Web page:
The Bickerstaff-Partridge Papers, by Jonathan Swift

The Accomplishment of the First of Mr Bickerstaff’s Predictions; being an account of the death of Mr Partridge, the almanack-maker, upon the 29th instant, in a letter to a person of honour.

Written in the year 1708

My Lord,

In obedience to your Lordship’s commands, as well as to satisfy my own curiosity, I have for some days past enquired constantly after Partridge the almanack-maker, of whom it was foretold in Mr. Bickerstaff’s predictions, publish’d about a month ago, that he should die on the 29th instant about eleven at night of a raging fever. I had some sort of knowledge of him when I was employ’d in the Revenue, because he used every year to present me with his almanack, as he did other gentlemen, upon the score of some little gratuity we gave him. I saw him accidentally once or twice about ten days before he died, and observed he began very much to droop and languish, tho’ I hear his friends did not seem to apprehend him in any danger. About two or three days ago he grew ill, and was confin’d first to his chamber, and in a few hours after to his bed, where Dr. Case and Mrs. Kirleus were sent for to visit, and to prescribe to him. Upon this intelligence I sent thrice every day one servant or other to enquire after his health; and yesterday, about four in the afternoon, word was brought me that he was past hopes: Upon which, I prevailed with myself to go and see him, partly out of commiseration, and I confess, partly out of curiosity. He knew me very well, seem’d surpriz’d at my condescension, and made me compliments upon it as well as he could, in the condition he was. The people about him said, he had been for some time delirious; but when I saw him, he had his understanding as well as ever I knew, and spake strong and hearty, without any seeming uneasiness or constraint. After I told him how sorry I was to see him in those melancholy circumstances, and said some other civilities, suitable to the occasion, I desired him to tell me freely and ingeniously, whether the predictions Mr. Bickerstaff had publish’d relating to his death, had not too much affected and worked on his imagination. He confess’d he had often had it in his head, but never with much apprehension, till about a fortnight before; since which time it had the perpetual possession of his mind and thoughts, and he did verily believe was the true natural cause of his present distemper: For, said he, I am thoroughly persuaded, and I think I have very good reasons, that Mr. Bickerstaff spoke altogether by guess, and knew no more what will happen this year than I did myself. I told him his discourse surprized me; and I would be glad he were in a state of health to be able to tell me what reason he had to be convinc’d of Mr. Bickerstaff’s ignorance. He reply’d, I am a poor ignorant fellow, bred to a mean trade, yet I have sense enough to know that all pretences of foretelling by astrology are deceits, for this manifest reason, because the wise and the learned, who can only know whether there be any truth in this science, do all unanimously agree to laugh at and despise it; and none but the poor ignorant vulgar give it any credit, and that only upon the word of such silly wretches as I and my fellows, who can hardly write or read. I then asked him why he had not calculated his own nativity, to see whether it agreed with Bickerstaff’s prediction? at which he shook his head, and said, Oh! sir, this is no time for jesting, but for repenting those fooleries, as I do now from the very bottom of my heart. By what I can gather from you, said I, the observations and predictions you printed, with your almanacks, were mere impositions on the people. He reply’d, if it were otherwise I should have the less to answer for. We have a common form for all those things, as to foretelling the weather, we never meddle with that, but leave it to the printer, who takes it out of any old almanack, as he thinks fit; the rest was my own invention, to make my almanack sell, having a wife to maintain, and no other way to get my bread; for mending old shoes is a poor livelihood; and, (added he, sighing) I wish I may not have done more mischief by my physick than my astrology; tho’ I had some good receipts from my grandmother, and my own compositions were such as I thought could at least do no hurt.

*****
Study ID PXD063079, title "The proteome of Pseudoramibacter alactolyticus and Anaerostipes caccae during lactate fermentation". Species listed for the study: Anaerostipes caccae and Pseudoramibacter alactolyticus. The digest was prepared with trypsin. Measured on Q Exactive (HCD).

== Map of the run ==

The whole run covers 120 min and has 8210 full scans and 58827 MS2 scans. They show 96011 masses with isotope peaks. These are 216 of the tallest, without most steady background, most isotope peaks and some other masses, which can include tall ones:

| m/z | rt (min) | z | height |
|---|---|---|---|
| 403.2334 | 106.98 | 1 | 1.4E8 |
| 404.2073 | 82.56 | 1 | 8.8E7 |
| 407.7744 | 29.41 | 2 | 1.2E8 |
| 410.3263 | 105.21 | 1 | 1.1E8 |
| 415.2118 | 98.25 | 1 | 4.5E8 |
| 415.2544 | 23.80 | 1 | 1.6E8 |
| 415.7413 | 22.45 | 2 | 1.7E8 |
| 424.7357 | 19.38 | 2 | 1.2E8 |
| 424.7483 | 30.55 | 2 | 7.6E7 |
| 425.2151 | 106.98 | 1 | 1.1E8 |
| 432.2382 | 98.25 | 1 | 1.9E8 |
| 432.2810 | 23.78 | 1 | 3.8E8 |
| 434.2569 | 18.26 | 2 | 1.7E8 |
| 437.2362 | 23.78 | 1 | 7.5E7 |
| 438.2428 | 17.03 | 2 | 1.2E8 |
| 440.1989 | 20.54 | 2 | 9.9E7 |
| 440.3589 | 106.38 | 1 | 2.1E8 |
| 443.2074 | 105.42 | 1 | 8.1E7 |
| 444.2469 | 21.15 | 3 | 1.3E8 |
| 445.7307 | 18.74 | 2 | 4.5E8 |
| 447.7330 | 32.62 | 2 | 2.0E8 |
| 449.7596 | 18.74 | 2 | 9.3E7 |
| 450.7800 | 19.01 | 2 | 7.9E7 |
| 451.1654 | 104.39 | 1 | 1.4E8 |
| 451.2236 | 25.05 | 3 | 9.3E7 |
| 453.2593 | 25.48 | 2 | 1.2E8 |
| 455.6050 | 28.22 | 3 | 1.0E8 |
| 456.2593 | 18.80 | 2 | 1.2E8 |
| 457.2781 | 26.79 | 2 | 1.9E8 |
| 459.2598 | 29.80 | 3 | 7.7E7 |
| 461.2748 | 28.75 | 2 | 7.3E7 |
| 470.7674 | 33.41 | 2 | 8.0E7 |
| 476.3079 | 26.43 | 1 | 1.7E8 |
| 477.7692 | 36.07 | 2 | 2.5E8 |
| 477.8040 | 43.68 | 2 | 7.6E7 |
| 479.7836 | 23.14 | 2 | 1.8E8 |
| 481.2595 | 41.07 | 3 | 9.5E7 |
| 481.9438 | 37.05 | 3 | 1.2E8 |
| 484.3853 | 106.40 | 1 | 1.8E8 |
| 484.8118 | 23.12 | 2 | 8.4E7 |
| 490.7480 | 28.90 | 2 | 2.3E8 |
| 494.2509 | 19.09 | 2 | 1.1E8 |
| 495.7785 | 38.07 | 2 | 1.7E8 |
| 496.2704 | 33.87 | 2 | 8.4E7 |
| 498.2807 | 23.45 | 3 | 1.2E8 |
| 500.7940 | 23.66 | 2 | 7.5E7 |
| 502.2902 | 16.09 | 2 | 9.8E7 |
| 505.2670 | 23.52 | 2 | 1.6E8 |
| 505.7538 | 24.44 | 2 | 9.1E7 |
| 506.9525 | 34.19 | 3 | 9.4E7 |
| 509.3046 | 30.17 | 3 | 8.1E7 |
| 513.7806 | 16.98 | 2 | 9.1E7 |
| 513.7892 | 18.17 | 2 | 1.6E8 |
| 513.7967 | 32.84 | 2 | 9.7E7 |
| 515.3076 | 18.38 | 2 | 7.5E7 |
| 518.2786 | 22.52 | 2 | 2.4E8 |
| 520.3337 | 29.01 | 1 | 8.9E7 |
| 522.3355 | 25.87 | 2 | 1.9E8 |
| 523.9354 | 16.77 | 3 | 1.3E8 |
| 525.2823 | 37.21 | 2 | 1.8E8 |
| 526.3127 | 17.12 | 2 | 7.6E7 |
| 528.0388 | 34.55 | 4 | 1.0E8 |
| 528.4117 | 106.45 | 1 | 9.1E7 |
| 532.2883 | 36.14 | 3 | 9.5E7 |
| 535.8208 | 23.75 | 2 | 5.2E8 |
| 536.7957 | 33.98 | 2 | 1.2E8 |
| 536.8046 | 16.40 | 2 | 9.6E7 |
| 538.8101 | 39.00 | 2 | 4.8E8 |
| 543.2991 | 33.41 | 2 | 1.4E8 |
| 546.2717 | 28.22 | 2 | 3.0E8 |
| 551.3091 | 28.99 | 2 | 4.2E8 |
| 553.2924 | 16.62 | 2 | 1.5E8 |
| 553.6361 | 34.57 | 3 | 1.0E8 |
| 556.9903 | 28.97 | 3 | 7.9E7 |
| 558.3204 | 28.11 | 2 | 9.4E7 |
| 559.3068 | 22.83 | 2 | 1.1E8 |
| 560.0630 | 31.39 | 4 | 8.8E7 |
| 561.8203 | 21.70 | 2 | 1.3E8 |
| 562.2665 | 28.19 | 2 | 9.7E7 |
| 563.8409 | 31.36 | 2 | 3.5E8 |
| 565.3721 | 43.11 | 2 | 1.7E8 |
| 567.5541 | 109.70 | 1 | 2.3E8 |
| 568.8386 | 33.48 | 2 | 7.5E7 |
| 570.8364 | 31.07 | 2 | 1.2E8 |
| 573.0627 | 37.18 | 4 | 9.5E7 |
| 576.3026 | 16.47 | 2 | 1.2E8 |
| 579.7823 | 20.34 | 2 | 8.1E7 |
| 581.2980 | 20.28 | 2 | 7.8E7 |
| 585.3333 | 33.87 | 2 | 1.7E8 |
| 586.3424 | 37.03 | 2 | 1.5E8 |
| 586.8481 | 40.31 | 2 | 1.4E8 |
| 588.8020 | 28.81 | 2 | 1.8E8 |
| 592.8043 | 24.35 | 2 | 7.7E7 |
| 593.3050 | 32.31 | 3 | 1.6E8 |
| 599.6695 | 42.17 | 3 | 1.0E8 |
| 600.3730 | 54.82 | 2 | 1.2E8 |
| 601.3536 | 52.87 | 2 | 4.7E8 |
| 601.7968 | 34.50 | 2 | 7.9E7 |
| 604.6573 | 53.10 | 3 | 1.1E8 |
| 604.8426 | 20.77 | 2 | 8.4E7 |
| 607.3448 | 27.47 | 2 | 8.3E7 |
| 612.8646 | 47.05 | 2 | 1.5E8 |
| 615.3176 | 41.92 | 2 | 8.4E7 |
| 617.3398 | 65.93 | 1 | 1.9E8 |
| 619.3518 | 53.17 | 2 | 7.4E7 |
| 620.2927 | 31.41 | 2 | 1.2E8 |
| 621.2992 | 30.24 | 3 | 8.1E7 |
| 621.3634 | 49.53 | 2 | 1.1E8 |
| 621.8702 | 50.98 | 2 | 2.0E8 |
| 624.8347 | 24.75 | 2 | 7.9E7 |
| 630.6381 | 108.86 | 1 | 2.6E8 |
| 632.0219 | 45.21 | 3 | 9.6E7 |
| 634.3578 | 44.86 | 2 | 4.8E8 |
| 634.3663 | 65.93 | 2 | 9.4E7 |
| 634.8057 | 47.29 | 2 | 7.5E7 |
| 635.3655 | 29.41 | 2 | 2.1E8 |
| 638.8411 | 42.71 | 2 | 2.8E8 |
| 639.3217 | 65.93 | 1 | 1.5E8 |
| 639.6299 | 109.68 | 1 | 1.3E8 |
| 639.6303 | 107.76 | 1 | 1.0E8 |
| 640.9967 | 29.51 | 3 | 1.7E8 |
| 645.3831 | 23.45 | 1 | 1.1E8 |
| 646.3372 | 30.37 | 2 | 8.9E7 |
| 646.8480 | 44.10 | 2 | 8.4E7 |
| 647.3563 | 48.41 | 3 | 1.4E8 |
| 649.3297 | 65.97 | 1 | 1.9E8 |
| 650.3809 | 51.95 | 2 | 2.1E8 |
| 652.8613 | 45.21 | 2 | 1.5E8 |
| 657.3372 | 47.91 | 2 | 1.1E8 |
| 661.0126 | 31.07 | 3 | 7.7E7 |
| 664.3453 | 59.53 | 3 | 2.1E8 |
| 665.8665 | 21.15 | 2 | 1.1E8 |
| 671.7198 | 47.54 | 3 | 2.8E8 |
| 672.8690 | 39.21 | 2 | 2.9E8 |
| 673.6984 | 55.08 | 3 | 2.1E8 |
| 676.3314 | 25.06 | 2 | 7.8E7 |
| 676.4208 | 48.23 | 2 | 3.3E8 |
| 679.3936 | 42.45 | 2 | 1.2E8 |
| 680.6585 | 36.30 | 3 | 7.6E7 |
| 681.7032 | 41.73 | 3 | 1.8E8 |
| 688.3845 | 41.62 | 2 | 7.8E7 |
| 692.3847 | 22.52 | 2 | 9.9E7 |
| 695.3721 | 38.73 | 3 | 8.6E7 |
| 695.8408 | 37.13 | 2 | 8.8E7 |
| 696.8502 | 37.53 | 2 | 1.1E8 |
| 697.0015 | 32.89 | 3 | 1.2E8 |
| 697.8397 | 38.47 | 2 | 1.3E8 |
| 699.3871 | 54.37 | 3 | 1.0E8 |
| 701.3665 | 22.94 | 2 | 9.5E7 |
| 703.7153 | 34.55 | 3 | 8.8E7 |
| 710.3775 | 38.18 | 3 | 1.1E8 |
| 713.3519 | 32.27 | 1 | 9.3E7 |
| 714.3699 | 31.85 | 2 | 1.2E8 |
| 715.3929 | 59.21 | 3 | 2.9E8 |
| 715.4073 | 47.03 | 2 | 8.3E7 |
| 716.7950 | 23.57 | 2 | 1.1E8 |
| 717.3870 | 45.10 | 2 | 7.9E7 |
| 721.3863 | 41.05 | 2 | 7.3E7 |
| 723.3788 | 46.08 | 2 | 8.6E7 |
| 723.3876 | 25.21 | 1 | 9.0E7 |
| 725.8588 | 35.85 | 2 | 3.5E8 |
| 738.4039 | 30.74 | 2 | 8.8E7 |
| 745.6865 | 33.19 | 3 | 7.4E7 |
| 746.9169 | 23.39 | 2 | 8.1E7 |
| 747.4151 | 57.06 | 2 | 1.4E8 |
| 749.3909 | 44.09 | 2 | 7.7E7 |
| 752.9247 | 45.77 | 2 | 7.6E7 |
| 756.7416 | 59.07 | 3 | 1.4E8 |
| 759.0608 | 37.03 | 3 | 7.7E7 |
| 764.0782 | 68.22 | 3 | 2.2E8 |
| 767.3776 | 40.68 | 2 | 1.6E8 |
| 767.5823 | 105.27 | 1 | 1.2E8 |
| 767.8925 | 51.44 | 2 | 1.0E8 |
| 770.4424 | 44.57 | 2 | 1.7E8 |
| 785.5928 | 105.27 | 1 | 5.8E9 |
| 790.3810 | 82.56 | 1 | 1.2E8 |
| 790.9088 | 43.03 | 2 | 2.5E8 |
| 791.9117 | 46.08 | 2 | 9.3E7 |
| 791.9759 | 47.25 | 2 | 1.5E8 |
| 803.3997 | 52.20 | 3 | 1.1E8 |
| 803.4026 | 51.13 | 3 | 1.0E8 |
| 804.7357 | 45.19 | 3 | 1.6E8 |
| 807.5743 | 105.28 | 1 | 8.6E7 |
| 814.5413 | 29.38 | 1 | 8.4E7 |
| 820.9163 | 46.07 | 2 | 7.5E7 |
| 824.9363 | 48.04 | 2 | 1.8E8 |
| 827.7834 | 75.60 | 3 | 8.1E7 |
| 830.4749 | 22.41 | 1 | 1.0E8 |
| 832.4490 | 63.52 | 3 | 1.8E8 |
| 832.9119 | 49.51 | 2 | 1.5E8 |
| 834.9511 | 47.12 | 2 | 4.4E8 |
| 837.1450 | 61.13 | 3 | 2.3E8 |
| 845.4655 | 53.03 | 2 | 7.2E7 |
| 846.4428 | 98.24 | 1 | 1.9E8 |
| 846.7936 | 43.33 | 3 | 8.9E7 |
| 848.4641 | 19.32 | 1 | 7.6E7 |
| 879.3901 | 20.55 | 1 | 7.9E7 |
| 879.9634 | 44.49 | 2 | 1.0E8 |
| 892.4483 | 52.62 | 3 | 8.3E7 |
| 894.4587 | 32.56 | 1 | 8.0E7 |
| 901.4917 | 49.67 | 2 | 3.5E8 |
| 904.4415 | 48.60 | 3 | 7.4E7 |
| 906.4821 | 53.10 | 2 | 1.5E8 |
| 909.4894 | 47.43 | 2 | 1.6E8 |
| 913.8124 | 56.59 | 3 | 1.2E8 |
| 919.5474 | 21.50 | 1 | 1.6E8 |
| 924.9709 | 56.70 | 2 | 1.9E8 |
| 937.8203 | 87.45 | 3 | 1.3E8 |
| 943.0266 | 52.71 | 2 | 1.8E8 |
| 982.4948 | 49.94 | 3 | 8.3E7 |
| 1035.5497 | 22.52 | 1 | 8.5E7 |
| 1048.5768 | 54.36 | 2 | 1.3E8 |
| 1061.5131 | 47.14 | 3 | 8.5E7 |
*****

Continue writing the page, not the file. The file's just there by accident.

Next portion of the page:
I had some other discourse with him, which now I cannot call to mind; and I fear I have already tired your Lordship. I shall only add one circumstance, That on his death-bed he declared himself a Nonconformist, and had a fanatick preacher to be his spiritual guide. After half an hour’s conversation I took my leave, being half stifled by the closeness of the room. I imagine he could not hold out long, and therefore withdrew to a little coffee-house hard by, leaving a servant at the house with orders to come immediately, and tell me, as near as he could, the minute when Partridge should expire, which was not above two hours after; when, looking upon my watch, I found it to be above five minutes after seven; by which it is clear that Mr. Bickerstaff was mistaken almost four hours in his calculation. In the other circumstances he was exact enough. But whether he has not been the cause of this poor man’s death, as well as the predictor, may be very reasonably disputed. However, it must be confess’d the matter is odd enough, whether we should endeavour to account for it by chance, or the effect of imagination: For my own part, tho’ I believe no man has less faith in these matters, yet I shall wait with some impatience, and not without some expectation, the fulfilling of Mr. Bickerstaff’s second prediction, that the Cardinal de Noailles is to die upon the fourth of April, and if that should be verified as exactly as this of poor Partridge, I must own I should be wholly surprized, and at a loss, and should infallibly expect the accomplishment of all the rest.